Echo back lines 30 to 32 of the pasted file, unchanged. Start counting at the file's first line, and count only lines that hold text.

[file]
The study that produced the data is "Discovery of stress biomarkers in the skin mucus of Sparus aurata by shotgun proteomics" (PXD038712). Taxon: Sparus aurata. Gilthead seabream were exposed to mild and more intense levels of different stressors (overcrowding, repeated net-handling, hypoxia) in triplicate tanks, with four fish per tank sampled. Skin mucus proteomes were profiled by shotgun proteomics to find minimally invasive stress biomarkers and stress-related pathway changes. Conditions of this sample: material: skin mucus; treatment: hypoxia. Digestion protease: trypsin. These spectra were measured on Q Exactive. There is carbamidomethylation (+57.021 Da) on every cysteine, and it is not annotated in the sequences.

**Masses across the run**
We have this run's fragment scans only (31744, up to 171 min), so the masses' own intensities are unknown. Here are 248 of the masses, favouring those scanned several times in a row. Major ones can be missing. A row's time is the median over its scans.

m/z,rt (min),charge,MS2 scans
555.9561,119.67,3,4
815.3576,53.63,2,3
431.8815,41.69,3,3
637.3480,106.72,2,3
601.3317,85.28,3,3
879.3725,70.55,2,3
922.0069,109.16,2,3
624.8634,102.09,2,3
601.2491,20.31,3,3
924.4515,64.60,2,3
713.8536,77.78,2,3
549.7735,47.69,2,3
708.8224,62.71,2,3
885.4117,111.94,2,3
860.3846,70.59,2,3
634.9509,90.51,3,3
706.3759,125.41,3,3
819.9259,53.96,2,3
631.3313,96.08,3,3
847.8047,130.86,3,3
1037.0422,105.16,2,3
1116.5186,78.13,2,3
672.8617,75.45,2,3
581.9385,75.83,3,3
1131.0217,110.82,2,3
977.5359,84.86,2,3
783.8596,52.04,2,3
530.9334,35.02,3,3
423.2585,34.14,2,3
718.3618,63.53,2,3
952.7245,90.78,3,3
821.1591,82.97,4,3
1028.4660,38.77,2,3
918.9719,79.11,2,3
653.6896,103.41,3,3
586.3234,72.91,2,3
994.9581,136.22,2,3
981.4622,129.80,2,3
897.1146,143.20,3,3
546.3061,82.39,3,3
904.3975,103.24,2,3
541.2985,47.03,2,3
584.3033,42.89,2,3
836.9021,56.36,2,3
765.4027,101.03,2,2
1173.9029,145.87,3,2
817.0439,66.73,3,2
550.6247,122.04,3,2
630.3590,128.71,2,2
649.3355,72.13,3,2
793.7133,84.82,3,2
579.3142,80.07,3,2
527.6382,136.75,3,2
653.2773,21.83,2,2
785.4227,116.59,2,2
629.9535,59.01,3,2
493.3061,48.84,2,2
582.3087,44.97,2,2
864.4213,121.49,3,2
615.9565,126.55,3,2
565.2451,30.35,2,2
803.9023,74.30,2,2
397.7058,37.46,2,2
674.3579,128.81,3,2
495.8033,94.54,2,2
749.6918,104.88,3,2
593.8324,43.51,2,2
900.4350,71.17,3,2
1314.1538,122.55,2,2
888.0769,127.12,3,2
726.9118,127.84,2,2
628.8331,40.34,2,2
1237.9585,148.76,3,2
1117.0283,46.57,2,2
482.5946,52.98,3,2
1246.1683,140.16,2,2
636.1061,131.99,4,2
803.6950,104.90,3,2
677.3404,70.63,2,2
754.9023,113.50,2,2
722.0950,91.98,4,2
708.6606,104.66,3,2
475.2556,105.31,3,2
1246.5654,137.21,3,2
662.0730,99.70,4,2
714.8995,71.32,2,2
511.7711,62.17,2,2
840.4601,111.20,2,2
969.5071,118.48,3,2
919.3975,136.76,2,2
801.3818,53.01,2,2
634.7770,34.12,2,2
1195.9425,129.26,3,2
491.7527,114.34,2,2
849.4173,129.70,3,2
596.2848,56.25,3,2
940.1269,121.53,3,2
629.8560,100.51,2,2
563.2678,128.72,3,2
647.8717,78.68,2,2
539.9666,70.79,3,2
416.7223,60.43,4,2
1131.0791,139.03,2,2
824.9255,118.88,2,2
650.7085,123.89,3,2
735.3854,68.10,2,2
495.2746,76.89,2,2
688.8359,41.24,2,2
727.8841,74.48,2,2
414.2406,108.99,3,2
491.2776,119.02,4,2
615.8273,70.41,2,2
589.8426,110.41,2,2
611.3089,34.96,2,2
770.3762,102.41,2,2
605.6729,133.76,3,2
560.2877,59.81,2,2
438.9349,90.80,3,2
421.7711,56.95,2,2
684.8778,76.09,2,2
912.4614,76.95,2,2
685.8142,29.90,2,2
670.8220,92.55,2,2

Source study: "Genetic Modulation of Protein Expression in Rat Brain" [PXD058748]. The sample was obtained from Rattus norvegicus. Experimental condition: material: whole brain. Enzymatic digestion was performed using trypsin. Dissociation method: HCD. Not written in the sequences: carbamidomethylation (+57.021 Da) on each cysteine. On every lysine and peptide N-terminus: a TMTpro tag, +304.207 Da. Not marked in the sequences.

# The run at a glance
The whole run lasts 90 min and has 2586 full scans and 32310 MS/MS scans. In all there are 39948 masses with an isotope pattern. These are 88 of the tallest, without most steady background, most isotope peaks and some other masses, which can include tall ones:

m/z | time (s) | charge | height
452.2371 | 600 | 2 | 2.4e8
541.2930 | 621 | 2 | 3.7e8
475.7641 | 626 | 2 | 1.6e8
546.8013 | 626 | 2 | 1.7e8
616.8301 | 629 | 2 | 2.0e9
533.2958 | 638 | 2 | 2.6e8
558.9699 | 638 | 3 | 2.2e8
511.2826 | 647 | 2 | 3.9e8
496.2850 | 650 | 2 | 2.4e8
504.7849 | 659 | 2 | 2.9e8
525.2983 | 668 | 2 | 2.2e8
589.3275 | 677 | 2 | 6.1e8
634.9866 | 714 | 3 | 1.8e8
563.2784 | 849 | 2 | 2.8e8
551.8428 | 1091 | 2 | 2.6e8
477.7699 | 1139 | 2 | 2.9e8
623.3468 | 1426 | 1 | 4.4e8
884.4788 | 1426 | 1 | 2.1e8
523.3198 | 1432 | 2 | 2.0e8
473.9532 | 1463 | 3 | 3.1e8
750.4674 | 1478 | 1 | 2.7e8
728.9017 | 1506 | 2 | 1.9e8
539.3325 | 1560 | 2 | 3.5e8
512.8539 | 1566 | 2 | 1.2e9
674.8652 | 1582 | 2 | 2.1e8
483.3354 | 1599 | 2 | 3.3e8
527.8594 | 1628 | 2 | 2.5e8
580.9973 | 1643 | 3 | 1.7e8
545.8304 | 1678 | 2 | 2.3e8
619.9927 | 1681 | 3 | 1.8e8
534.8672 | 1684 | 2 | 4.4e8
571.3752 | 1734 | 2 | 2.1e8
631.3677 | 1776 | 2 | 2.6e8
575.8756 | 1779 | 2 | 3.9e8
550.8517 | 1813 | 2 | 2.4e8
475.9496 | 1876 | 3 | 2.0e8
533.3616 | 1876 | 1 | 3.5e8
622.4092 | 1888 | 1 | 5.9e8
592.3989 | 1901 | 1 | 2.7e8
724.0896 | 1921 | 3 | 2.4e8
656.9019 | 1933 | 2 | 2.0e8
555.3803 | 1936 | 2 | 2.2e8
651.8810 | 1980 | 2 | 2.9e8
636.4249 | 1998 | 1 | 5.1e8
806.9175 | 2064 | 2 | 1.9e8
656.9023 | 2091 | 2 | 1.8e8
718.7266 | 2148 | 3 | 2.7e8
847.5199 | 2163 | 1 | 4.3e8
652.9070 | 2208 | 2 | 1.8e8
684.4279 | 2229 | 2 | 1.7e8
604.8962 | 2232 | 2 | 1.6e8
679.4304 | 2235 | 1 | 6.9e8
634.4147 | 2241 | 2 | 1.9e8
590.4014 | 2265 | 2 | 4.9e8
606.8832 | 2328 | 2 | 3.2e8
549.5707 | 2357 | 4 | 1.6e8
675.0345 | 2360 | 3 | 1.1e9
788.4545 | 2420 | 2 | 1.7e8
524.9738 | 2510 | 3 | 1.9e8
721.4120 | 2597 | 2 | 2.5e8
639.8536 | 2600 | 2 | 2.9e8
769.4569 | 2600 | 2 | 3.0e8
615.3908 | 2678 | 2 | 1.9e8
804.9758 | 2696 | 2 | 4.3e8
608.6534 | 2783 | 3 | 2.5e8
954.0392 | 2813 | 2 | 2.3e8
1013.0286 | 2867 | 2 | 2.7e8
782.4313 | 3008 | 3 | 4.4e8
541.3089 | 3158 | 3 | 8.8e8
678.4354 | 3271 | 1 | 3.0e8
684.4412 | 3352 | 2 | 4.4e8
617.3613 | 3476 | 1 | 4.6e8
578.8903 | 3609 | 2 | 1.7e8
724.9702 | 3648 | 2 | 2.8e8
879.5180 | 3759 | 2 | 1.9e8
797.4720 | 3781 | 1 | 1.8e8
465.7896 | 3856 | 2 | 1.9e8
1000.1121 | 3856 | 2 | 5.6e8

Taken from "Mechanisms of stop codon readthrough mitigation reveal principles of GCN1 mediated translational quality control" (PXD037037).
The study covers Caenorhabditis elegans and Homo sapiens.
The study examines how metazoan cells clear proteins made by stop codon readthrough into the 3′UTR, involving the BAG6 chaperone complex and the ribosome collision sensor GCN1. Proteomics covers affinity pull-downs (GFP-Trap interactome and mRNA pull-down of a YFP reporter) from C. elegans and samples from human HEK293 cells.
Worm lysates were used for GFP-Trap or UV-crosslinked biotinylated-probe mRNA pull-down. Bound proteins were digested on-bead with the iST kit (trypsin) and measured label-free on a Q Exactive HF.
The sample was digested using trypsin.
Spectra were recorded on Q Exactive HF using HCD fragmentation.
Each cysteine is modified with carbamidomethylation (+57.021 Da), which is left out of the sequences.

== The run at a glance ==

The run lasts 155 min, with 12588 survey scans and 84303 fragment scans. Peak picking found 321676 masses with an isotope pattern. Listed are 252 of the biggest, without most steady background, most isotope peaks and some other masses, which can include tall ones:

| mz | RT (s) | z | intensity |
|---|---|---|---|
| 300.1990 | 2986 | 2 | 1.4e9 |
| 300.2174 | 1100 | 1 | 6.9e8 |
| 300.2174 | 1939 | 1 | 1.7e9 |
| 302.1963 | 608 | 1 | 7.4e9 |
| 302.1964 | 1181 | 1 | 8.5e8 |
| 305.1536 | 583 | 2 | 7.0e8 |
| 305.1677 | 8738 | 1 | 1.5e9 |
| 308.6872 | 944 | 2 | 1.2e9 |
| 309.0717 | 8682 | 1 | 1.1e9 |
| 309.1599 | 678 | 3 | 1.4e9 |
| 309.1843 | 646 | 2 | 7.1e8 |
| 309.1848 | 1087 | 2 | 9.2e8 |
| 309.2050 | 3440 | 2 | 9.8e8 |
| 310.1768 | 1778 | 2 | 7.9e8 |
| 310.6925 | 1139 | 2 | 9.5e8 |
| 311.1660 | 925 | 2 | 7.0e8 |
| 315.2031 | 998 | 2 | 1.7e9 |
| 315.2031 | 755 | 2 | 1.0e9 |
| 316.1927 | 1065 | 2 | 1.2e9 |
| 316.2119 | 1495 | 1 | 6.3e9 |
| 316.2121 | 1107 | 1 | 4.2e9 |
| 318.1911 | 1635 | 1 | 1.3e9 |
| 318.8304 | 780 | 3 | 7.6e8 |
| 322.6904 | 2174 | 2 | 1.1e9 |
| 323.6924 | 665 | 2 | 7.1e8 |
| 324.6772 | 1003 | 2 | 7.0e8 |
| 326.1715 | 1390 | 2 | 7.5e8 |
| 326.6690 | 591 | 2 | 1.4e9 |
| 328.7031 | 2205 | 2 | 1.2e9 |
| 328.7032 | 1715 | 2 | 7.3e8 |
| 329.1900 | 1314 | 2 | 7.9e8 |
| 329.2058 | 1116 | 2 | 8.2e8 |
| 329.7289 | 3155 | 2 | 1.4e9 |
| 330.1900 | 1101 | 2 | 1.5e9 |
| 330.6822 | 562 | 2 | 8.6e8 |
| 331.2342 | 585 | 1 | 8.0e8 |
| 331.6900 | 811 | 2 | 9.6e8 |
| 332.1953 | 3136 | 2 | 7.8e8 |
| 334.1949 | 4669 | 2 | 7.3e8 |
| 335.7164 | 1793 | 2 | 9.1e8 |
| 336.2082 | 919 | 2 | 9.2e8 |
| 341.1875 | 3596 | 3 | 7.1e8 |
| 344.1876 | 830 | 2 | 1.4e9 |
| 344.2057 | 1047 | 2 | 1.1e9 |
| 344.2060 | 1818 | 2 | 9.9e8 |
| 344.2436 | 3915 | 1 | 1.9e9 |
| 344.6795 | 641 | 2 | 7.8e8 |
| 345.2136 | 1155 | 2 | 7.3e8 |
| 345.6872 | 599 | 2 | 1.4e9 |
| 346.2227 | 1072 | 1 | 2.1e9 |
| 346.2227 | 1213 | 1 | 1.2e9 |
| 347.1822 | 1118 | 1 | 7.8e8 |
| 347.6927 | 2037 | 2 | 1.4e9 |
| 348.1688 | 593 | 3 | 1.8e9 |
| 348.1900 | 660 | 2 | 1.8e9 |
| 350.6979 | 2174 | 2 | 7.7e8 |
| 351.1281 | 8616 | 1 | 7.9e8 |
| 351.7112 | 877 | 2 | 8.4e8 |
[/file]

977.5359,84.86,2,3
783.8596,52.04,2,3
530.9334,35.02,3,3